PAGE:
I installed a pre-release version of Windows 7 to play with – I’m actually supposed to know what I’m talking about when I dis the next version of Windows ;-), and the second impression is what the title is about: it just behaves and looks more like Mac OS-X then all previous Windows releases.
[Update: initially I thought this problem was limited to IE7 and earlier, I was wrong and it also happens in Internet Explorer 8. Kind of destroys what ever expectations I’ve had remaining for IE8]
Although Internet Explorer 8 was already released(1) most users are going to stick to previous versions – I know this for a fact as even though Internet Explorer 7 is already more than a couple of years on the market it still only has slightly better then 50% of the Internet Explorer market (not including other browsers).
That being said, its always “fun” finding more Internet Explorer bugs, something which the web developer I’m working with is proficient in (which she isn’t really doing on purpose – I’m not sure if it counts in her favor or not 🙂 ), so here is the latest one she stumbled upon(2): (more…)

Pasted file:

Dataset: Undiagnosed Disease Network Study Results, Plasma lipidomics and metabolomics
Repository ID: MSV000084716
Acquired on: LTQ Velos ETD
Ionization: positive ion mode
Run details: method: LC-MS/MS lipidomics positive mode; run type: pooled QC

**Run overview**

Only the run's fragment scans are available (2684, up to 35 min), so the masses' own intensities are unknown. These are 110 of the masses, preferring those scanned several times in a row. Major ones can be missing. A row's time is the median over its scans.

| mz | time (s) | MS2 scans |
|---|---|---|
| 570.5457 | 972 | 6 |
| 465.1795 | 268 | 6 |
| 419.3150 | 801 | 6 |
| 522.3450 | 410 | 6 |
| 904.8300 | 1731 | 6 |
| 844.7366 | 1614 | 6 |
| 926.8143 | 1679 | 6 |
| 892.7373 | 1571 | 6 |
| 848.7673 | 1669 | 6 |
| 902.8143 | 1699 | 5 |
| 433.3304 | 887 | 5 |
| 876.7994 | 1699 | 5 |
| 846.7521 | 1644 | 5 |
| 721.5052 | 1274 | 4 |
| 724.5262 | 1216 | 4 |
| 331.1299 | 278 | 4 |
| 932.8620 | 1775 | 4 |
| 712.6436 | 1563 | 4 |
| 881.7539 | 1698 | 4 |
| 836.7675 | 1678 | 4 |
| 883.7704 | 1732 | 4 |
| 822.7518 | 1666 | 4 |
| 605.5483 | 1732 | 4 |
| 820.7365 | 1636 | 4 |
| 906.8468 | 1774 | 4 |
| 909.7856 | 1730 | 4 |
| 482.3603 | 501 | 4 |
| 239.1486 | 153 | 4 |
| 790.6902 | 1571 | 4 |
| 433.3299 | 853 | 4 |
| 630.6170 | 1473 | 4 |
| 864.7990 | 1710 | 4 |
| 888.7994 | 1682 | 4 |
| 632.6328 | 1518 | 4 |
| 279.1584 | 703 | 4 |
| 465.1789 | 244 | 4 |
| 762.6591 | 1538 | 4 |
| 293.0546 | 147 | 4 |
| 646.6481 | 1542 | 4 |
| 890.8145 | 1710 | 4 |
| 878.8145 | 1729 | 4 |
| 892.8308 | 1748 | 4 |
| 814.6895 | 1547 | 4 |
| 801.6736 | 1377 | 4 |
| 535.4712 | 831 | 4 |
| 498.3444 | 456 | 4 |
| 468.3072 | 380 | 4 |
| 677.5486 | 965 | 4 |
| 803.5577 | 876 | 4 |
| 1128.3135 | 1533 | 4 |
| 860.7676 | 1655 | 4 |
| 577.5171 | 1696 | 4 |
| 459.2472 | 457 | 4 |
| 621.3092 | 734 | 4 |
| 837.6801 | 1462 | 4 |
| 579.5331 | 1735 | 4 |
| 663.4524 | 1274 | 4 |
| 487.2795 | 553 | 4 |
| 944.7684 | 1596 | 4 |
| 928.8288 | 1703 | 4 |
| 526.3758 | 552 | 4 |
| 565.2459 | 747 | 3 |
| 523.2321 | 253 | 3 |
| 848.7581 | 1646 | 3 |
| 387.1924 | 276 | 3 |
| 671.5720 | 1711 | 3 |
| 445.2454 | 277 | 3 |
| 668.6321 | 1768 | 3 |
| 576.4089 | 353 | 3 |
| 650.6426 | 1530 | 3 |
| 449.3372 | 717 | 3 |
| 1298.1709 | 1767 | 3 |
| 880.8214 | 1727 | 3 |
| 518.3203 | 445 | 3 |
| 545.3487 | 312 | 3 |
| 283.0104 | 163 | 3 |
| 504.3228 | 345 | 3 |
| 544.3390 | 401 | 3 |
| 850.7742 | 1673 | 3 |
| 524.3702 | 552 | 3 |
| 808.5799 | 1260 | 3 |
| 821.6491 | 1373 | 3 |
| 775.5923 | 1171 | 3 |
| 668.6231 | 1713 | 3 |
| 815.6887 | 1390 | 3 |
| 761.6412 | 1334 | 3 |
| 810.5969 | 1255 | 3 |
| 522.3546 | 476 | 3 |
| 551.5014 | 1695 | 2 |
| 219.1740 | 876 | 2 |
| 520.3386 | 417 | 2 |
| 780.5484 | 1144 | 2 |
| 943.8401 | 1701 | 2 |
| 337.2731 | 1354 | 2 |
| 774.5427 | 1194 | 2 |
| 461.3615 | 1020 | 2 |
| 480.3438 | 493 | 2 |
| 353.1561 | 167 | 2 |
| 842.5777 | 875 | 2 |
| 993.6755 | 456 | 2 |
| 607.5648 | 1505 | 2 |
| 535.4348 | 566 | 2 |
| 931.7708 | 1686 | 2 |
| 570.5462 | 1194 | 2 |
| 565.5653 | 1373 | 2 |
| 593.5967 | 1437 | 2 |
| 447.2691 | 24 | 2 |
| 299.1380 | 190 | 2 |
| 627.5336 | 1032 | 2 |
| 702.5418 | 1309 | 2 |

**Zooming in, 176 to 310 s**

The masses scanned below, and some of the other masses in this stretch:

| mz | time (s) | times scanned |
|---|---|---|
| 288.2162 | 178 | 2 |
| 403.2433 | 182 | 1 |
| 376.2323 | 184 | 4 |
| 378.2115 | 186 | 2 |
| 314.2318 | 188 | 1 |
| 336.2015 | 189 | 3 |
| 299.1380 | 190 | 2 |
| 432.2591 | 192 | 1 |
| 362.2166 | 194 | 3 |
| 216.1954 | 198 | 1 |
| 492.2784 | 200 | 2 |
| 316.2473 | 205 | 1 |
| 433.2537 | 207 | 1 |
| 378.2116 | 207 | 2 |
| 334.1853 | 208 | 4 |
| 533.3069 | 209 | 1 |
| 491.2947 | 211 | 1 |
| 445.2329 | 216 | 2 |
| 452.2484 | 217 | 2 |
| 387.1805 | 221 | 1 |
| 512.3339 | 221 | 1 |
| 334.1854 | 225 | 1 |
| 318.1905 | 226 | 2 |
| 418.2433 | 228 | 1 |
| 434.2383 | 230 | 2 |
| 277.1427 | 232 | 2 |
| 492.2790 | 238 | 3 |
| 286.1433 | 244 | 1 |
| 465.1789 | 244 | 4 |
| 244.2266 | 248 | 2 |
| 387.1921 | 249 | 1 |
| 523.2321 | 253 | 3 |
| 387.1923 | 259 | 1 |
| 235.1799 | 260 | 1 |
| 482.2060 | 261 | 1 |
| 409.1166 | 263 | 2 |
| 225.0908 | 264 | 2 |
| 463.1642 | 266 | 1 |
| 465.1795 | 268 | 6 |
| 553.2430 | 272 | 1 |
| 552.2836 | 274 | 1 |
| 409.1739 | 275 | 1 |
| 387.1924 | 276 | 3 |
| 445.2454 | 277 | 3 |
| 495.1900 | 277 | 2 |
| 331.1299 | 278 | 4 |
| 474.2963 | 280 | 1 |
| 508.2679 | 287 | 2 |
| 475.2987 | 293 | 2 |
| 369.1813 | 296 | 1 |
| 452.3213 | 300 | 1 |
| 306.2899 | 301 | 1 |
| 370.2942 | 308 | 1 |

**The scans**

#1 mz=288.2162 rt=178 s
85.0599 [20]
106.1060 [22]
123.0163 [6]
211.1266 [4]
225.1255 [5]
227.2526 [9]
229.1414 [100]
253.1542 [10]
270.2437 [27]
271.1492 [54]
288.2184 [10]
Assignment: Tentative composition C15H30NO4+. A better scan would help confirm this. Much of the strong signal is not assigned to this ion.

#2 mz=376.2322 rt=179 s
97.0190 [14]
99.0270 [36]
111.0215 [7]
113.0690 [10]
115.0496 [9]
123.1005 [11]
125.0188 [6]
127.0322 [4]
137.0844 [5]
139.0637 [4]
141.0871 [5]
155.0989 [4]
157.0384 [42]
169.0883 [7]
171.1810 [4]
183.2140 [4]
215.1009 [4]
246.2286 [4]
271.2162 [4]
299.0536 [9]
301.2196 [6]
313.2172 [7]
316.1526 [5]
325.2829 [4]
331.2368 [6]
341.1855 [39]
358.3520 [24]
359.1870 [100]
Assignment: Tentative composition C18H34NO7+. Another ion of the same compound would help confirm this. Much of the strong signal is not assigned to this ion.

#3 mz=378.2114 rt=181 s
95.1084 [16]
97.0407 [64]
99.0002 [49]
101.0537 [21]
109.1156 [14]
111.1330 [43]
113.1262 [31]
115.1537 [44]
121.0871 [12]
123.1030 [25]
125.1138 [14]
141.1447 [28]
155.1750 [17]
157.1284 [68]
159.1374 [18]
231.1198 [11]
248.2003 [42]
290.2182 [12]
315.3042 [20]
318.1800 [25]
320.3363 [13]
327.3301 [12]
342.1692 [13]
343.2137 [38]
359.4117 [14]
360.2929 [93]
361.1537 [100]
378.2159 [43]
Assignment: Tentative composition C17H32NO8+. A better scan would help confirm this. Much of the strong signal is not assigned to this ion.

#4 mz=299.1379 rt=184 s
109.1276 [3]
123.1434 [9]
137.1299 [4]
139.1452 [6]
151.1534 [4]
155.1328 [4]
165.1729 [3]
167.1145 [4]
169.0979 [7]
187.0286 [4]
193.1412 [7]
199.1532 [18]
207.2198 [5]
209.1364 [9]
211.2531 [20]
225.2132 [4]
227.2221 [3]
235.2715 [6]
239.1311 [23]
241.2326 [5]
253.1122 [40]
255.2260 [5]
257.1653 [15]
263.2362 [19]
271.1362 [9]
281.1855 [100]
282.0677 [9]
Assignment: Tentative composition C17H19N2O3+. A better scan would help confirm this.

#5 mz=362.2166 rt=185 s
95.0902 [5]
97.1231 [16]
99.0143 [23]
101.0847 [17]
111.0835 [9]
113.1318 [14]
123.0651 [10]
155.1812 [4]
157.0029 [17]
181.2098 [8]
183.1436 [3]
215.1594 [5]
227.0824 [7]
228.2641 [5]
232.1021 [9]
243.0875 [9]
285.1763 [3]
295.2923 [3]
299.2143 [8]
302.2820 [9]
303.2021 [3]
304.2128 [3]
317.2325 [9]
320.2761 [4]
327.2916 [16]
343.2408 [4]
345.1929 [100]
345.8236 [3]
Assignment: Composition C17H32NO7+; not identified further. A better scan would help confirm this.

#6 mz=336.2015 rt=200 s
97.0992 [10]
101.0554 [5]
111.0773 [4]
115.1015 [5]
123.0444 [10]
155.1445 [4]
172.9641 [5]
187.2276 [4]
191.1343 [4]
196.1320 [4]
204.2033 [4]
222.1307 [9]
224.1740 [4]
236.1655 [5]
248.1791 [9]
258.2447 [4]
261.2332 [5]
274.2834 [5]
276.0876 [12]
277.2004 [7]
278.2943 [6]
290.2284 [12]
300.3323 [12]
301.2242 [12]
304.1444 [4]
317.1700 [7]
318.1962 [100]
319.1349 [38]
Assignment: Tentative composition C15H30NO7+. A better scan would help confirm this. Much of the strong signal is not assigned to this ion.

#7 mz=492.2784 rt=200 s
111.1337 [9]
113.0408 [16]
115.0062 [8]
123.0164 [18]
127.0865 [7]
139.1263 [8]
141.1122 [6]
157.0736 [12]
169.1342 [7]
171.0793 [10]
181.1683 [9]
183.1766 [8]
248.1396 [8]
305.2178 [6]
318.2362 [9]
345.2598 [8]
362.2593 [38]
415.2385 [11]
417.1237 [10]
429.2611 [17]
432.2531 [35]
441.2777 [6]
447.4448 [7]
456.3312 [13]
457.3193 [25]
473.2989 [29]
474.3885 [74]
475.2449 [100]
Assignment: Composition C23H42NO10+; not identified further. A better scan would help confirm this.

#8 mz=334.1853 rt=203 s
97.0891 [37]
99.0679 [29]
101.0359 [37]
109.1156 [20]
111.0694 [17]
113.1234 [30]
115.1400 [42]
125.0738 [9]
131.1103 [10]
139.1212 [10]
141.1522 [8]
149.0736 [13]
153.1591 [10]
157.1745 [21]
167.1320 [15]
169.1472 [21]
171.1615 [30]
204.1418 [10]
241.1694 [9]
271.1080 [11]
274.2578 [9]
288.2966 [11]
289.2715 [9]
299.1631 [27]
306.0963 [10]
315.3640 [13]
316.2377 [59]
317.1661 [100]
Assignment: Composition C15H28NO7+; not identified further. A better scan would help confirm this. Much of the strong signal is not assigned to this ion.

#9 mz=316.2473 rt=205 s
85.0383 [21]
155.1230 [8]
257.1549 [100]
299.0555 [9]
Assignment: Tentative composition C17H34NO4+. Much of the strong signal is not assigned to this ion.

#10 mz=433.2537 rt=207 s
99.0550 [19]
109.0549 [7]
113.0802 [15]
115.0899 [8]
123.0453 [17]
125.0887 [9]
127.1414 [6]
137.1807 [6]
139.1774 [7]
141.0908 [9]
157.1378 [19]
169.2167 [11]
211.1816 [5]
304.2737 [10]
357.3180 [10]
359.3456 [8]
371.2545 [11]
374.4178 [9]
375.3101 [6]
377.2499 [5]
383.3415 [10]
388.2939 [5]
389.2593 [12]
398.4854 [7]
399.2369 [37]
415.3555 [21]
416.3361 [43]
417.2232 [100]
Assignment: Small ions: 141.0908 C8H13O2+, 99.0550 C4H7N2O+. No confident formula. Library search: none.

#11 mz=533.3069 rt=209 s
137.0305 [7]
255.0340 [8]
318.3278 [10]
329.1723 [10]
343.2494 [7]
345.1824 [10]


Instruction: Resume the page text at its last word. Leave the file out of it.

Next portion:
Not really news, but Microsoft announced support for the ISO OpenDocument format in the coming service pack 2 for MS-Office 2007 (due sometime in the first half of 2009).
This announcement is still relevant, partially as the actual product is still a ways off, but also because I wanted to discuss this more – and specifically what that would mean for OpenOffice.org.
Another post just to get some information out there on Google – there is a known bug in Evolution regarding receiving meeting invitations from MS-Outlook 2003 clients, and several Google searches didn’t come up with the solution, so here is the problem and the workaround:
A default Evolution installation has problems with meeting invitations from MS-Outlook 2003 – when such an invitation is received, it is shown as a plain text message like this:
And you can’t take any action on the email. (more…)
But it is not – I’ve always been getting emails from people that use Outlook with weird characters strewn here and there for good measure, specifically a lot of people that send me email think its funny to add “J” (capital letter j) at the end of some sentences, for example:
And I never could figure out why, (more…)